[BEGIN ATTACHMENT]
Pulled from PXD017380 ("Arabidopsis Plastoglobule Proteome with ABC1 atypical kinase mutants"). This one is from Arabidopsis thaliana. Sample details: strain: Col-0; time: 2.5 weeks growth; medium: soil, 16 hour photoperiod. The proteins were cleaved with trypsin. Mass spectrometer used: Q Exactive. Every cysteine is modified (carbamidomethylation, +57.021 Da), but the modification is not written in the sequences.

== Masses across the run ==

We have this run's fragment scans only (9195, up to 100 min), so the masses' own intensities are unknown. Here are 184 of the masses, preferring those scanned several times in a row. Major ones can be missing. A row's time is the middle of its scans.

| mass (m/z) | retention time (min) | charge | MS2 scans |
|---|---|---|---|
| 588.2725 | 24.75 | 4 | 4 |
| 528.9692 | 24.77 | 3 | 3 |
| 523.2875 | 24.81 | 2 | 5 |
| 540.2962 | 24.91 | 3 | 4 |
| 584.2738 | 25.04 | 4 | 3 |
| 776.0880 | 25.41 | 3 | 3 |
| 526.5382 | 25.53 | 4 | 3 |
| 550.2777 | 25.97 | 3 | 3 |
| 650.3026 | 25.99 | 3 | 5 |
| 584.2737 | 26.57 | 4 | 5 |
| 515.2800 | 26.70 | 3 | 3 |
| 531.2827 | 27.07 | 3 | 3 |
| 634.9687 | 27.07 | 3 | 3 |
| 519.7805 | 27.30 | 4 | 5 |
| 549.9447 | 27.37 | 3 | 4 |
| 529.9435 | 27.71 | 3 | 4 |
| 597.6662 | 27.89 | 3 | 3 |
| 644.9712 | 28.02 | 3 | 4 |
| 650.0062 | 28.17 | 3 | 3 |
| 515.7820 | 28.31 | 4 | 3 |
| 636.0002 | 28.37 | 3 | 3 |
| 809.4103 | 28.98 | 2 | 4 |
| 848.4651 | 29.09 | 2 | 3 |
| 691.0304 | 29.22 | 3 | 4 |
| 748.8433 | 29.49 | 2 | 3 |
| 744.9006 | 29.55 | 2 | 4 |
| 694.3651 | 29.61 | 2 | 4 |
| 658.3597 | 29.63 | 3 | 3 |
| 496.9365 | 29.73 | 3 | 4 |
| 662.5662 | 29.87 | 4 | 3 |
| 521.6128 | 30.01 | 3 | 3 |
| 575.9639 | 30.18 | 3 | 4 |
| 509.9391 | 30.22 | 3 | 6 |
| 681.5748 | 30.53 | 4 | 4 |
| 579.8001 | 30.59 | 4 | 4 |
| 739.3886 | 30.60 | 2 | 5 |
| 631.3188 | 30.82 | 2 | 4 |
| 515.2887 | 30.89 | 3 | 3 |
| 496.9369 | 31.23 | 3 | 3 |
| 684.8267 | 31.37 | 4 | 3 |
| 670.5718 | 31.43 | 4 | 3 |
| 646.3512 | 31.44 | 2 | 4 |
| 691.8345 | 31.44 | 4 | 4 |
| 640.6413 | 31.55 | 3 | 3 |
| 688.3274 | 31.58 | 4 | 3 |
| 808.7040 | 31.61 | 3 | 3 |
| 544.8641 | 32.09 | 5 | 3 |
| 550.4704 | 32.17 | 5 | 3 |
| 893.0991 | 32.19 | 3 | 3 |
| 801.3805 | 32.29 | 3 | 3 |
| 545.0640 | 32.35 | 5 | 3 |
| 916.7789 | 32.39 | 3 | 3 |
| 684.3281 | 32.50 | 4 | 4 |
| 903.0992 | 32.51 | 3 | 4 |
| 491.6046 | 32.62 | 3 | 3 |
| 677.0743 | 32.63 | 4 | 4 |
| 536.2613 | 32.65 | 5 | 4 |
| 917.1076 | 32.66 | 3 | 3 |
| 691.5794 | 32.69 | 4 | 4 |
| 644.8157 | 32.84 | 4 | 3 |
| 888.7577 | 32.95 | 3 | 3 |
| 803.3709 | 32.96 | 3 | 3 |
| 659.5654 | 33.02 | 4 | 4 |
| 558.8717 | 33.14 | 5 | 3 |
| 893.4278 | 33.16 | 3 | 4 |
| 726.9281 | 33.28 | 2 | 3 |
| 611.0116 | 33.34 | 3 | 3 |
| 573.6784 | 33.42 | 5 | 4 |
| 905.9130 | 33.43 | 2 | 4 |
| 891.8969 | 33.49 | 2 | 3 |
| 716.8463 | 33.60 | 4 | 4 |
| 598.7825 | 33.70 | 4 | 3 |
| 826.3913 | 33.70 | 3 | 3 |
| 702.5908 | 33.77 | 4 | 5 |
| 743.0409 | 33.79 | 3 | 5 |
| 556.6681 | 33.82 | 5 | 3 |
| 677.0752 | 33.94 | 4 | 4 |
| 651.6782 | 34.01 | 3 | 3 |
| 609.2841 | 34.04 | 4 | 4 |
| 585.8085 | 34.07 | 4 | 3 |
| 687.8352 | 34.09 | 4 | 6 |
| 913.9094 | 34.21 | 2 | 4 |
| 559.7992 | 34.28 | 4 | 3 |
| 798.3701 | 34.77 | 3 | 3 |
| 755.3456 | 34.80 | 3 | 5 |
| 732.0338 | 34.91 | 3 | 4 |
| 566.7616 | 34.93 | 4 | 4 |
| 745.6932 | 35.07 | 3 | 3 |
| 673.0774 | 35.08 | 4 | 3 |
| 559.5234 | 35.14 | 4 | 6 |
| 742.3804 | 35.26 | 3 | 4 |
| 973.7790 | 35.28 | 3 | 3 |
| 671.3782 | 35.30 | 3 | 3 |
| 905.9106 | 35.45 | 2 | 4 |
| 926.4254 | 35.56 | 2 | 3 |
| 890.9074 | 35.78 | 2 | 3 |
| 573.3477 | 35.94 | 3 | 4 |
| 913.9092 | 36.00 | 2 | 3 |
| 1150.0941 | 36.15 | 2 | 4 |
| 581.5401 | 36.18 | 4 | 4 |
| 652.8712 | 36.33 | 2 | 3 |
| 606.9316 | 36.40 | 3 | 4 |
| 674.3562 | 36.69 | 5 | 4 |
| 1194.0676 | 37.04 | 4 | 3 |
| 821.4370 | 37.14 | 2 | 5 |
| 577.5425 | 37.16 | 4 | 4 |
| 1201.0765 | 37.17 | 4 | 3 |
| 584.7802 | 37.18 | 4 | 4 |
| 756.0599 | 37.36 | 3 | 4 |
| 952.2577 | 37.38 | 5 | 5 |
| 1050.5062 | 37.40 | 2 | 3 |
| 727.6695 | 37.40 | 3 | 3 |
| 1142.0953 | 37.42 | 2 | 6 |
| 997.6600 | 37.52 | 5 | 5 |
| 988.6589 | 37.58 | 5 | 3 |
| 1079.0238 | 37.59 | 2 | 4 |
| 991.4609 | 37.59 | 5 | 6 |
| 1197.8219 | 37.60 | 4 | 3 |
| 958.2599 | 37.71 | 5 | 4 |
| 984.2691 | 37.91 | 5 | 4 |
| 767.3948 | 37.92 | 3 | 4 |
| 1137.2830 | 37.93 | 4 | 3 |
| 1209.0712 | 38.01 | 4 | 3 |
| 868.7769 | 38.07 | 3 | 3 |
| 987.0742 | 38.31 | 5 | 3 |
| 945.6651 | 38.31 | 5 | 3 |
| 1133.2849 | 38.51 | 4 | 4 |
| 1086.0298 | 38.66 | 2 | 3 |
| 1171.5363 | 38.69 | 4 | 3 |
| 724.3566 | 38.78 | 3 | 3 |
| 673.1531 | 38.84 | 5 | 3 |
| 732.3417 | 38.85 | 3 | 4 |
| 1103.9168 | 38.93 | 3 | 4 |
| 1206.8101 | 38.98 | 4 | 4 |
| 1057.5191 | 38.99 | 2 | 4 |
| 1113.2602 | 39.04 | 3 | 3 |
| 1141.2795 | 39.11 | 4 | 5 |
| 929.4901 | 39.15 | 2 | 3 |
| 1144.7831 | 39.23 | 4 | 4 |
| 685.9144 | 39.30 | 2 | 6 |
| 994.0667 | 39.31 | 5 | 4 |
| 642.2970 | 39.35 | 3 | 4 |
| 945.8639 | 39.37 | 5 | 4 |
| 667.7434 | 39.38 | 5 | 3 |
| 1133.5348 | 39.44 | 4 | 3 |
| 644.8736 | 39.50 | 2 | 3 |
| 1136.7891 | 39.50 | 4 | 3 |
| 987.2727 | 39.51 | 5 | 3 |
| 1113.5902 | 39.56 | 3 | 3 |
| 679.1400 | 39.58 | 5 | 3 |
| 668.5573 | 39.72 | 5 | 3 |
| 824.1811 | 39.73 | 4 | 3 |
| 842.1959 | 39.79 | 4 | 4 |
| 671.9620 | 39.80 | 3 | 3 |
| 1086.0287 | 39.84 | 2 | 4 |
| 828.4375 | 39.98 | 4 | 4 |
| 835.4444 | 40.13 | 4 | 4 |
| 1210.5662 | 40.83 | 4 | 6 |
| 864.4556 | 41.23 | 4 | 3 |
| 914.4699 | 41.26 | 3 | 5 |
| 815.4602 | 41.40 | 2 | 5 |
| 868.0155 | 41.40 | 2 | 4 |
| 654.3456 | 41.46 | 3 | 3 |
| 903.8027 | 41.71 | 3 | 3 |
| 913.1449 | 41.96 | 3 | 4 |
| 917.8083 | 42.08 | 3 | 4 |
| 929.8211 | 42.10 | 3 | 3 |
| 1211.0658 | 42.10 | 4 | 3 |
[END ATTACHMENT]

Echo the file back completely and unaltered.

Pulled from PXD017380 ("Arabidopsis Plastoglobule Proteome with ABC1 atypical kinase mutants"). This one is from Arabidopsis thaliana. Sample details: strain: Col-0; time: 2.5 weeks growth; medium: soil, 16 hour photoperiod. The proteins were cleaved with trypsin. Mass spectrometer used: Q Exactive. Every cysteine is modified (carbamidomethylation, +57.021 Da), but the modification is not written in the sequences.

== Masses across the run ==

We have this run's fragment scans only (9195, up to 100 min), so the masses' own intensities are unknown. Here are 184 of the masses, preferring those scanned several times in a row. Major ones can be missing. A row's time is the middle of its scans.

| mass (m/z) | retention time (min) | charge | MS2 scans |
|---|---|---|---|
| 588.2725 | 24.75 | 4 | 4 |
| 528.9692 | 24.77 | 3 | 3 |
| 523.2875 | 24.81 | 2 | 5 |
| 540.2962 | 24.91 | 3 | 4 |
| 584.2738 | 25.04 | 4 | 3 |
| 776.0880 | 25.41 | 3 | 3 |
| 526.5382 | 25.53 | 4 | 3 |
| 550.2777 | 25.97 | 3 | 3 |
| 650.3026 | 25.99 | 3 | 5 |
| 584.2737 | 26.57 | 4 | 5 |
| 515.2800 | 26.70 | 3 | 3 |
| 531.2827 | 27.07 | 3 | 3 |
| 634.9687 | 27.07 | 3 | 3 |
| 519.7805 | 27.30 | 4 | 5 |
| 549.9447 | 27.37 | 3 | 4 |
| 529.9435 | 27.71 | 3 | 4 |
| 597.6662 | 27.89 | 3 | 3 |
| 644.9712 | 28.02 | 3 | 4 |
| 650.0062 | 28.17 | 3 | 3 |
| 515.7820 | 28.31 | 4 | 3 |
| 636.0002 | 28.37 | 3 | 3 |
| 809.4103 | 28.98 | 2 | 4 |
| 848.4651 | 29.09 | 2 | 3 |
| 691.0304 | 29.22 | 3 | 4 |
| 748.8433 | 29.49 | 2 | 3 |
| 744.9006 | 29.55 | 2 | 4 |
| 694.3651 | 29.61 | 2 | 4 |
| 658.3597 | 29.63 | 3 | 3 |
| 496.9365 | 29.73 | 3 | 4 |
| 662.5662 | 29.87 | 4 | 3 |
| 521.6128 | 30.01 | 3 | 3 |
| 575.9639 | 30.18 | 3 | 4 |
| 509.9391 | 30.22 | 3 | 6 |
| 681.5748 | 30.53 | 4 | 4 |
| 579.8001 | 30.59 | 4 | 4 |
| 739.3886 | 30.60 | 2 | 5 |
| 631.3188 | 30.82 | 2 | 4 |
| 515.2887 | 30.89 | 3 | 3 |
| 496.9369 | 31.23 | 3 | 3 |
| 684.8267 | 31.37 | 4 | 3 |
| 670.5718 | 31.43 | 4 | 3 |
| 646.3512 | 31.44 | 2 | 4 |
| 691.8345 | 31.44 | 4 | 4 |
| 640.6413 | 31.55 | 3 | 3 |
| 688.3274 | 31.58 | 4 | 3 |
| 808.7040 | 31.61 | 3 | 3 |
| 544.8641 | 32.09 | 5 | 3 |
| 550.4704 | 32.17 | 5 | 3 |
| 893.0991 | 32.19 | 3 | 3 |
| 801.3805 | 32.29 | 3 | 3 |
| 545.0640 | 32.35 | 5 | 3 |
| 916.7789 | 32.39 | 3 | 3 |
| 684.3281 | 32.50 | 4 | 4 |
| 903.0992 | 32.51 | 3 | 4 |
| 491.6046 | 32.62 | 3 | 3 |
| 677.0743 | 32.63 | 4 | 4 |
| 536.2613 | 32.65 | 5 | 4 |
| 917.1076 | 32.66 | 3 | 3 |
| 691.5794 | 32.69 | 4 | 4 |
| 644.8157 | 32.84 | 4 | 3 |
| 888.7577 | 32.95 | 3 | 3 |
| 803.3709 | 32.96 | 3 | 3 |
| 659.5654 | 33.02 | 4 | 4 |
| 558.8717 | 33.14 | 5 | 3 |
| 893.4278 | 33.16 | 3 | 4 |
| 726.9281 | 33.28 | 2 | 3 |
| 611.0116 | 33.34 | 3 | 3 |
| 573.6784 | 33.42 | 5 | 4 |
| 905.9130 | 33.43 | 2 | 4 |
| 891.8969 | 33.49 | 2 | 3 |
| 716.8463 | 33.60 | 4 | 4 |
| 598.7825 | 33.70 | 4 | 3 |
| 826.3913 | 33.70 | 3 | 3 |
| 702.5908 | 33.77 | 4 | 5 |
| 743.0409 | 33.79 | 3 | 5 |
| 556.6681 | 33.82 | 5 | 3 |
| 677.0752 | 33.94 | 4 | 4 |
| 651.6782 | 34.01 | 3 | 3 |
| 609.2841 | 34.04 | 4 | 4 |
| 585.8085 | 34.07 | 4 | 3 |
| 687.8352 | 34.09 | 4 | 6 |
| 913.9094 | 34.21 | 2 | 4 |
| 559.7992 | 34.28 | 4 | 3 |
| 798.3701 | 34.77 | 3 | 3 |
| 755.3456 | 34.80 | 3 | 5 |
| 732.0338 | 34.91 | 3 | 4 |
| 566.7616 | 34.93 | 4 | 4 |
| 745.6932 | 35.07 | 3 | 3 |
| 673.0774 | 35.08 | 4 | 3 |
| 559.5234 | 35.14 | 4 | 6 |
| 742.3804 | 35.26 | 3 | 4 |
| 973.7790 | 35.28 | 3 | 3 |
| 671.3782 | 35.30 | 3 | 3 |
| 905.9106 | 35.45 | 2 | 4 |
| 926.4254 | 35.56 | 2 | 3 |
| 890.9074 | 35.78 | 2 | 3 |
| 573.3477 | 35.94 | 3 | 4 |
| 913.9092 | 36.00 | 2 | 3 |
| 1150.0941 | 36.15 | 2 | 4 |
| 581.5401 | 36.18 | 4 | 4 |
| 652.8712 | 36.33 | 2 | 3 |
| 606.9316 | 36.40 | 3 | 4 |
| 674.3562 | 36.69 | 5 | 4 |
| 1194.0676 | 37.04 | 4 | 3 |
| 821.4370 | 37.14 | 2 | 5 |
| 577.5425 | 37.16 | 4 | 4 |
| 1201.0765 | 37.17 | 4 | 3 |
| 584.7802 | 37.18 | 4 | 4 |
| 756.0599 | 37.36 | 3 | 4 |
| 952.2577 | 37.38 | 5 | 5 |
| 1050.5062 | 37.40 | 2 | 3 |
| 727.6695 | 37.40 | 3 | 3 |
| 1142.0953 | 37.42 | 2 | 6 |
| 997.6600 | 37.52 | 5 | 5 |
| 988.6589 | 37.58 | 5 | 3 |
| 1079.0238 | 37.59 | 2 | 4 |
| 991.4609 | 37.59 | 5 | 6 |
| 1197.8219 | 37.60 | 4 | 3 |
| 958.2599 | 37.71 | 5 | 4 |
| 984.2691 | 37.91 | 5 | 4 |
| 767.3948 | 37.92 | 3 | 4 |
| 1137.2830 | 37.93 | 4 | 3 |
| 1209.0712 | 38.01 | 4 | 3 |
| 868.7769 | 38.07 | 3 | 3 |
| 987.0742 | 38.31 | 5 | 3 |
| 945.6651 | 38.31 | 5 | 3 |
| 1133.2849 | 38.51 | 4 | 4 |
| 1086.0298 | 38.66 | 2 | 3 |
| 1171.5363 | 38.69 | 4 | 3 |
| 724.3566 | 38.78 | 3 | 3 |
| 673.1531 | 38.84 | 5 | 3 |
| 732.3417 | 38.85 | 3 | 4 |
| 1103.9168 | 38.93 | 3 | 4 |
| 1206.8101 | 38.98 | 4 | 4 |
| 1057.5191 | 38.99 | 2 | 4 |
| 1113.2602 | 39.04 | 3 | 3 |
| 1141.2795 | 39.11 | 4 | 5 |
| 929.4901 | 39.15 | 2 | 3 |
| 1144.7831 | 39.23 | 4 | 4 |
| 685.9144 | 39.30 | 2 | 6 |
| 994.0667 | 39.31 | 5 | 4 |
| 642.2970 | 39.35 | 3 | 4 |
| 945.8639 | 39.37 | 5 | 4 |
| 667.7434 | 39.38 | 5 | 3 |
| 1133.5348 | 39.44 | 4 | 3 |
| 644.8736 | 39.50 | 2 | 3 |
| 1136.7891 | 39.50 | 4 | 3 |
| 987.2727 | 39.51 | 5 | 3 |
| 1113.5902 | 39.56 | 3 | 3 |
| 679.1400 | 39.58 | 5 | 3 |
| 668.5573 | 39.72 | 5 | 3 |
| 824.1811 | 39.73 | 4 | 3 |
| 842.1959 | 39.79 | 4 | 4 |
| 671.9620 | 39.80 | 3 | 3 |
| 1086.0287 | 39.84 | 2 | 4 |
| 828.4375 | 39.98 | 4 | 4 |
| 835.4444 | 40.13 | 4 | 4 |
| 1210.5662 | 40.83 | 4 | 6 |
| 864.4556 | 41.23 | 4 | 3 |
| 914.4699 | 41.26 | 3 | 5 |
| 815.4602 | 41.40 | 2 | 5 |
| 868.0155 | 41.40 | 2 | 4 |
| 654.3456 | 41.46 | 3 | 3 |
| 903.8027 | 41.71 | 3 | 3 |
| 913.1449 | 41.96 | 3 | 4 |
| 917.8083 | 42.08 | 3 | 4 |
| 929.8211 | 42.10 | 3 | 3 |
| 1211.0658 | 42.10 | 4 | 3 |